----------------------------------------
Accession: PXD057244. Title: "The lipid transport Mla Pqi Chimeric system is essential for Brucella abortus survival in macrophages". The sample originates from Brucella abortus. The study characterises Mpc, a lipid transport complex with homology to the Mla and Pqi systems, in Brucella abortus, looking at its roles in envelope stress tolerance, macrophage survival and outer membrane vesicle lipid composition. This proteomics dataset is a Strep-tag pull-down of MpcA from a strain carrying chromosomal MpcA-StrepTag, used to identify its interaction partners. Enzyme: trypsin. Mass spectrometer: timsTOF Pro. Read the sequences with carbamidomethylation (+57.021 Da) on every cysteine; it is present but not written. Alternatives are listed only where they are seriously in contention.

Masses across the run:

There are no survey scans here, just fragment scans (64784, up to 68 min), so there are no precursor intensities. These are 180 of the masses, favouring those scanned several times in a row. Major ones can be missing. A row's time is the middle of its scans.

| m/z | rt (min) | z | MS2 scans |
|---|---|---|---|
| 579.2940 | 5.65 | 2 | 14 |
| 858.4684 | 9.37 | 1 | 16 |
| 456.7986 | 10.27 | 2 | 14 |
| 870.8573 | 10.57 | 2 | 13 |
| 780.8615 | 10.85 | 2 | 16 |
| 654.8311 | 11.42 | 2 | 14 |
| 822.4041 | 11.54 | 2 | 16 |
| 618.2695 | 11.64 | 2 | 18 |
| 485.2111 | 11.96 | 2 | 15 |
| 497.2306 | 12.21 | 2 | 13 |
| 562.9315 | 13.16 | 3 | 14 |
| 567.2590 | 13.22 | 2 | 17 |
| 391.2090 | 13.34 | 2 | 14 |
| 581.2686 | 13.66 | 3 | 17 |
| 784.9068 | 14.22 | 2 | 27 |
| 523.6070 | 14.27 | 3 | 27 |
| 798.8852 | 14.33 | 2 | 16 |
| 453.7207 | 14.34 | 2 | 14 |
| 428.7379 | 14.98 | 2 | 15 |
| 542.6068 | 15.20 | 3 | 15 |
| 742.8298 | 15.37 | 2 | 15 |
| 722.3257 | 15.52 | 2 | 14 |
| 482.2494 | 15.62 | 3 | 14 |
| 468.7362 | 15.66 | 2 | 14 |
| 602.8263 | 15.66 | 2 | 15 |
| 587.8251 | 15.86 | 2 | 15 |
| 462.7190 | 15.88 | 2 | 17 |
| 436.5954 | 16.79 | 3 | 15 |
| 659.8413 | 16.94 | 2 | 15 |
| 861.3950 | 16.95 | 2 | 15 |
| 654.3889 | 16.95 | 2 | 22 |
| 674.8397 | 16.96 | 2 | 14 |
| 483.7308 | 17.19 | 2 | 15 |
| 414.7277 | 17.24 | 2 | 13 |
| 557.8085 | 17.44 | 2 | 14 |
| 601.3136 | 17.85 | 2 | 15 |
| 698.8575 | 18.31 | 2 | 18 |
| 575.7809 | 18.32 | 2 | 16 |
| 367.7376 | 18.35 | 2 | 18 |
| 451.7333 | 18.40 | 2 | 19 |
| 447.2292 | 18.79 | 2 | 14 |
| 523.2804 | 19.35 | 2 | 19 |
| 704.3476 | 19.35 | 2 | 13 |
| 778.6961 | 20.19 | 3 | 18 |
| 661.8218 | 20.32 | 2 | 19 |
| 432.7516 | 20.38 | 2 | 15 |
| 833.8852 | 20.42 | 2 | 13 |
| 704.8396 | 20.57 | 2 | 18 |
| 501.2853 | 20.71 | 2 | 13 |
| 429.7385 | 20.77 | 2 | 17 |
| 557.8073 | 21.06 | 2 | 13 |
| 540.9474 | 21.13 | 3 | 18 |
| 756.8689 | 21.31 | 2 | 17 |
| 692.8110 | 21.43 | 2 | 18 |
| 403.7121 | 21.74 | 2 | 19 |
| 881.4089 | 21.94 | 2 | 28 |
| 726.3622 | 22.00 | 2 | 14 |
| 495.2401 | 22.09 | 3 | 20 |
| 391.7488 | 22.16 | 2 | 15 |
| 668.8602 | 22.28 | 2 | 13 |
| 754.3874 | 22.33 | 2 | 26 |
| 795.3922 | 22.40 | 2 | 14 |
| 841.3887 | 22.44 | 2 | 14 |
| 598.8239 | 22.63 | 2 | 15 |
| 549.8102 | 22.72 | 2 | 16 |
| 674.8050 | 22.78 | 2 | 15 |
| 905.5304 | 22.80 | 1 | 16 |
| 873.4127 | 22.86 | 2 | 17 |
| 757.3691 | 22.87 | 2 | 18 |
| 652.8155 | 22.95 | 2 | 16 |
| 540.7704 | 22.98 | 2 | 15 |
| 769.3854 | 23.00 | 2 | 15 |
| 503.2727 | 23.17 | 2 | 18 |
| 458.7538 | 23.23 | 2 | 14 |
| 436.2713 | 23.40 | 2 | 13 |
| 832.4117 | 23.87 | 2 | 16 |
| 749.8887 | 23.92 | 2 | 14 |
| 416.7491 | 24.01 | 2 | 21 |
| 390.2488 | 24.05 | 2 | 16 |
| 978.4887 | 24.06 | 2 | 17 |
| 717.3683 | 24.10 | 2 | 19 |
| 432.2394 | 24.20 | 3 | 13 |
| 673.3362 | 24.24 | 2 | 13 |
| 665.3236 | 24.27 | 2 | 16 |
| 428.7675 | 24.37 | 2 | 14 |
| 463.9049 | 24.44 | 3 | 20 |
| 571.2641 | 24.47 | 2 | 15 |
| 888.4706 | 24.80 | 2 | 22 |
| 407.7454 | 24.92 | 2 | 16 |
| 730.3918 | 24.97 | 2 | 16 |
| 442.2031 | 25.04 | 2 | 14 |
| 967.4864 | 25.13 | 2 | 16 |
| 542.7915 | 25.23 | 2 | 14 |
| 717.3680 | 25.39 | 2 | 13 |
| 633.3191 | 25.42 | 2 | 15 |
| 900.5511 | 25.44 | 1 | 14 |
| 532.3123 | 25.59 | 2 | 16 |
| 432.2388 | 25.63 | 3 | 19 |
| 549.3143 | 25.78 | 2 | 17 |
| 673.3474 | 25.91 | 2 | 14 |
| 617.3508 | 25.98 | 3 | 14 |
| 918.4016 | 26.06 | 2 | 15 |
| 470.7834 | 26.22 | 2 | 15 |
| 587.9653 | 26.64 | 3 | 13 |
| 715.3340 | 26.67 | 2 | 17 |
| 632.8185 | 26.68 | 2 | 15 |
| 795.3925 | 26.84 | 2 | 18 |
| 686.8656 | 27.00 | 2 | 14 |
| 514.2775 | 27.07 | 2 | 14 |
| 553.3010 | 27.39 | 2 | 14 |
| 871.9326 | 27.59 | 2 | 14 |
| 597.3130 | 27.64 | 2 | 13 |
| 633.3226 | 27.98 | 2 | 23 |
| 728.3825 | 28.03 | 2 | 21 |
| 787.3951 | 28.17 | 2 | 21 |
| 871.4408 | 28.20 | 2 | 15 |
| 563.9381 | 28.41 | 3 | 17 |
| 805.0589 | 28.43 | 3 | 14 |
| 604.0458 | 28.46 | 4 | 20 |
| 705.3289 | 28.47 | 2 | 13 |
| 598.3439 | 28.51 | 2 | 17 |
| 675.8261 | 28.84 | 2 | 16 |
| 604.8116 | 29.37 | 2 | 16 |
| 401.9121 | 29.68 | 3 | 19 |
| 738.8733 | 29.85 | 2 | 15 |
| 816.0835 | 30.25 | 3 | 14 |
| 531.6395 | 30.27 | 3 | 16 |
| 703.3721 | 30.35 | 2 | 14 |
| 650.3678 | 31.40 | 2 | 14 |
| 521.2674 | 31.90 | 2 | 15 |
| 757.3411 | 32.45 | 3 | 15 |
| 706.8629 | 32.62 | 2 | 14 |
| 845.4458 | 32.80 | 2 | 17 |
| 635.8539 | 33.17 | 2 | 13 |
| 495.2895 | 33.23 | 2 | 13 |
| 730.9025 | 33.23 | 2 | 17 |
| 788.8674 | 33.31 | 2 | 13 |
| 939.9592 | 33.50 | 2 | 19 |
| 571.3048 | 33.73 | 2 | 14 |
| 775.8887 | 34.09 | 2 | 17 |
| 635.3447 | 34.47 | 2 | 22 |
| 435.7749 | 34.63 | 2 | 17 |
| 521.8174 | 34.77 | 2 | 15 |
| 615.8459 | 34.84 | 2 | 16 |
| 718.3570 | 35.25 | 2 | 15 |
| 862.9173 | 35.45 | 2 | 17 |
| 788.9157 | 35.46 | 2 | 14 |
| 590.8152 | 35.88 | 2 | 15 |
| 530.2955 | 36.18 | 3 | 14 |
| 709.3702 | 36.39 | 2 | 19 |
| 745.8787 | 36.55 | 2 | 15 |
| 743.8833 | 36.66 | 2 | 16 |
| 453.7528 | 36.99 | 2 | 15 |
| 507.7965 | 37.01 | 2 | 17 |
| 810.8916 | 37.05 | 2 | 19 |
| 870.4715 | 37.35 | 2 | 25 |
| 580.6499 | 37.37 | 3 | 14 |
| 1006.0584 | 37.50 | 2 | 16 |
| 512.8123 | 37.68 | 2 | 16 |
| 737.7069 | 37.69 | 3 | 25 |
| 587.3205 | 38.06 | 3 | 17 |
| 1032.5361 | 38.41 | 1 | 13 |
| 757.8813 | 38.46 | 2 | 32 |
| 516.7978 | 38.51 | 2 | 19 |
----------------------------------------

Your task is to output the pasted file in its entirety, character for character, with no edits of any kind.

Accession: PXD057244. Title: "The lipid transport Mla Pqi Chimeric system is essential for Brucella abortus survival in macrophages". The sample originates from Brucella abortus. The study characterises Mpc, a lipid transport complex with homology to the Mla and Pqi systems, in Brucella abortus, looking at its roles in envelope stress tolerance, macrophage survival and outer membrane vesicle lipid composition. This proteomics dataset is a Strep-tag pull-down of MpcA from a strain carrying chromosomal MpcA-StrepTag, used to identify its interaction partners. Enzyme: trypsin. Mass spectrometer: timsTOF Pro. Read the sequences with carbamidomethylation (+57.021 Da) on every cysteine; it is present but not written. Alternatives are listed only where they are seriously in contention.

Masses across the run:

There are no survey scans here, just fragment scans (64784, up to 68 min), so there are no precursor intensities. These are 180 of the masses, favouring those scanned several times in a row. Major ones can be missing. A row's time is the middle of its scans.

| m/z | rt (min) | z | MS2 scans |
|---|---|---|---|
| 579.2940 | 5.65 | 2 | 14 |
| 858.4684 | 9.37 | 1 | 16 |
| 456.7986 | 10.27 | 2 | 14 |
| 870.8573 | 10.57 | 2 | 13 |
| 780.8615 | 10.85 | 2 | 16 |
| 654.8311 | 11.42 | 2 | 14 |
| 822.4041 | 11.54 | 2 | 16 |
| 618.2695 | 11.64 | 2 | 18 |
| 485.2111 | 11.96 | 2 | 15 |
| 497.2306 | 12.21 | 2 | 13 |
| 562.9315 | 13.16 | 3 | 14 |
| 567.2590 | 13.22 | 2 | 17 |
| 391.2090 | 13.34 | 2 | 14 |
| 581.2686 | 13.66 | 3 | 17 |
| 784.9068 | 14.22 | 2 | 27 |
| 523.6070 | 14.27 | 3 | 27 |
| 798.8852 | 14.33 | 2 | 16 |
| 453.7207 | 14.34 | 2 | 14 |
| 428.7379 | 14.98 | 2 | 15 |
| 542.6068 | 15.20 | 3 | 15 |
| 742.8298 | 15.37 | 2 | 15 |
| 722.3257 | 15.52 | 2 | 14 |
| 482.2494 | 15.62 | 3 | 14 |
| 468.7362 | 15.66 | 2 | 14 |
| 602.8263 | 15.66 | 2 | 15 |
| 587.8251 | 15.86 | 2 | 15 |
| 462.7190 | 15.88 | 2 | 17 |
| 436.5954 | 16.79 | 3 | 15 |
| 659.8413 | 16.94 | 2 | 15 |
| 861.3950 | 16.95 | 2 | 15 |
| 654.3889 | 16.95 | 2 | 22 |
| 674.8397 | 16.96 | 2 | 14 |
| 483.7308 | 17.19 | 2 | 15 |
| 414.7277 | 17.24 | 2 | 13 |
| 557.8085 | 17.44 | 2 | 14 |
| 601.3136 | 17.85 | 2 | 15 |
| 698.8575 | 18.31 | 2 | 18 |
| 575.7809 | 18.32 | 2 | 16 |
| 367.7376 | 18.35 | 2 | 18 |
| 451.7333 | 18.40 | 2 | 19 |
| 447.2292 | 18.79 | 2 | 14 |
| 523.2804 | 19.35 | 2 | 19 |
| 704.3476 | 19.35 | 2 | 13 |
| 778.6961 | 20.19 | 3 | 18 |
| 661.8218 | 20.32 | 2 | 19 |
| 432.7516 | 20.38 | 2 | 15 |
| 833.8852 | 20.42 | 2 | 13 |
| 704.8396 | 20.57 | 2 | 18 |
| 501.2853 | 20.71 | 2 | 13 |
| 429.7385 | 20.77 | 2 | 17 |
| 557.8073 | 21.06 | 2 | 13 |
| 540.9474 | 21.13 | 3 | 18 |
| 756.8689 | 21.31 | 2 | 17 |
| 692.8110 | 21.43 | 2 | 18 |
| 403.7121 | 21.74 | 2 | 19 |
| 881.4089 | 21.94 | 2 | 28 |
| 726.3622 | 22.00 | 2 | 14 |
| 495.2401 | 22.09 | 3 | 20 |
| 391.7488 | 22.16 | 2 | 15 |
| 668.8602 | 22.28 | 2 | 13 |
| 754.3874 | 22.33 | 2 | 26 |
| 795.3922 | 22.40 | 2 | 14 |
| 841.3887 | 22.44 | 2 | 14 |
| 598.8239 | 22.63 | 2 | 15 |
| 549.8102 | 22.72 | 2 | 16 |
| 674.8050 | 22.78 | 2 | 15 |
| 905.5304 | 22.80 | 1 | 16 |
| 873.4127 | 22.86 | 2 | 17 |
| 757.3691 | 22.87 | 2 | 18 |
| 652.8155 | 22.95 | 2 | 16 |
| 540.7704 | 22.98 | 2 | 15 |
| 769.3854 | 23.00 | 2 | 15 |
| 503.2727 | 23.17 | 2 | 18 |
| 458.7538 | 23.23 | 2 | 14 |
| 436.2713 | 23.40 | 2 | 13 |
| 832.4117 | 23.87 | 2 | 16 |
| 749.8887 | 23.92 | 2 | 14 |
| 416.7491 | 24.01 | 2 | 21 |
| 390.2488 | 24.05 | 2 | 16 |
| 978.4887 | 24.06 | 2 | 17 |
| 717.3683 | 24.10 | 2 | 19 |
| 432.2394 | 24.20 | 3 | 13 |
| 673.3362 | 24.24 | 2 | 13 |
| 665.3236 | 24.27 | 2 | 16 |
| 428.7675 | 24.37 | 2 | 14 |
| 463.9049 | 24.44 | 3 | 20 |
| 571.2641 | 24.47 | 2 | 15 |
| 888.4706 | 24.80 | 2 | 22 |
| 407.7454 | 24.92 | 2 | 16 |
| 730.3918 | 24.97 | 2 | 16 |
| 442.2031 | 25.04 | 2 | 14 |
| 967.4864 | 25.13 | 2 | 16 |
| 542.7915 | 25.23 | 2 | 14 |
| 717.3680 | 25.39 | 2 | 13 |
| 633.3191 | 25.42 | 2 | 15 |
| 900.5511 | 25.44 | 1 | 14 |
| 532.3123 | 25.59 | 2 | 16 |
| 432.2388 | 25.63 | 3 | 19 |
| 549.3143 | 25.78 | 2 | 17 |
| 673.3474 | 25.91 | 2 | 14 |
| 617.3508 | 25.98 | 3 | 14 |
| 918.4016 | 26.06 | 2 | 15 |
| 470.7834 | 26.22 | 2 | 15 |
| 587.9653 | 26.64 | 3 | 13 |
| 715.3340 | 26.67 | 2 | 17 |
| 632.8185 | 26.68 | 2 | 15 |
| 795.3925 | 26.84 | 2 | 18 |
| 686.8656 | 27.00 | 2 | 14 |
| 514.2775 | 27.07 | 2 | 14 |
| 553.3010 | 27.39 | 2 | 14 |
| 871.9326 | 27.59 | 2 | 14 |
| 597.3130 | 27.64 | 2 | 13 |
| 633.3226 | 27.98 | 2 | 23 |
| 728.3825 | 28.03 | 2 | 21 |
| 787.3951 | 28.17 | 2 | 21 |
| 871.4408 | 28.20 | 2 | 15 |
| 563.9381 | 28.41 | 3 | 17 |
| 805.0589 | 28.43 | 3 | 14 |
| 604.0458 | 28.46 | 4 | 20 |
| 705.3289 | 28.47 | 2 | 13 |
| 598.3439 | 28.51 | 2 | 17 |
| 675.8261 | 28.84 | 2 | 16 |
| 604.8116 | 29.37 | 2 | 16 |
| 401.9121 | 29.68 | 3 | 19 |
| 738.8733 | 29.85 | 2 | 15 |
| 816.0835 | 30.25 | 3 | 14 |
| 531.6395 | 30.27 | 3 | 16 |
| 703.3721 | 30.35 | 2 | 14 |
| 650.3678 | 31.40 | 2 | 14 |
| 521.2674 | 31.90 | 2 | 15 |
| 757.3411 | 32.45 | 3 | 15 |
| 706.8629 | 32.62 | 2 | 14 |
| 845.4458 | 32.80 | 2 | 17 |
| 635.8539 | 33.17 | 2 | 13 |
| 495.2895 | 33.23 | 2 | 13 |
| 730.9025 | 33.23 | 2 | 17 |
| 788.8674 | 33.31 | 2 | 13 |
| 939.9592 | 33.50 | 2 | 19 |
| 571.3048 | 33.73 | 2 | 14 |
| 775.8887 | 34.09 | 2 | 17 |
| 635.3447 | 34.47 | 2 | 22 |
| 435.7749 | 34.63 | 2 | 17 |
| 521.8174 | 34.77 | 2 | 15 |
| 615.8459 | 34.84 | 2 | 16 |
| 718.3570 | 35.25 | 2 | 15 |
| 862.9173 | 35.45 | 2 | 17 |
| 788.9157 | 35.46 | 2 | 14 |
| 590.8152 | 35.88 | 2 | 15 |
| 530.2955 | 36.18 | 3 | 14 |
| 709.3702 | 36.39 | 2 | 19 |
| 745.8787 | 36.55 | 2 | 15 |
| 743.8833 | 36.66 | 2 | 16 |
| 453.7528 | 36.99 | 2 | 15 |
| 507.7965 | 37.01 | 2 | 17 |
| 810.8916 | 37.05 | 2 | 19 |
| 870.4715 | 37.35 | 2 | 25 |
| 580.6499 | 37.37 | 3 | 14 |
| 1006.0584 | 37.50 | 2 | 16 |
| 512.8123 | 37.68 | 2 | 16 |
| 737.7069 | 37.69 | 3 | 25 |
| 587.3205 | 38.06 | 3 | 17 |
| 1032.5361 | 38.41 | 1 | 13 |
| 757.8813 | 38.46 | 2 | 32 |
| 516.7978 | 38.51 | 2 | 19 |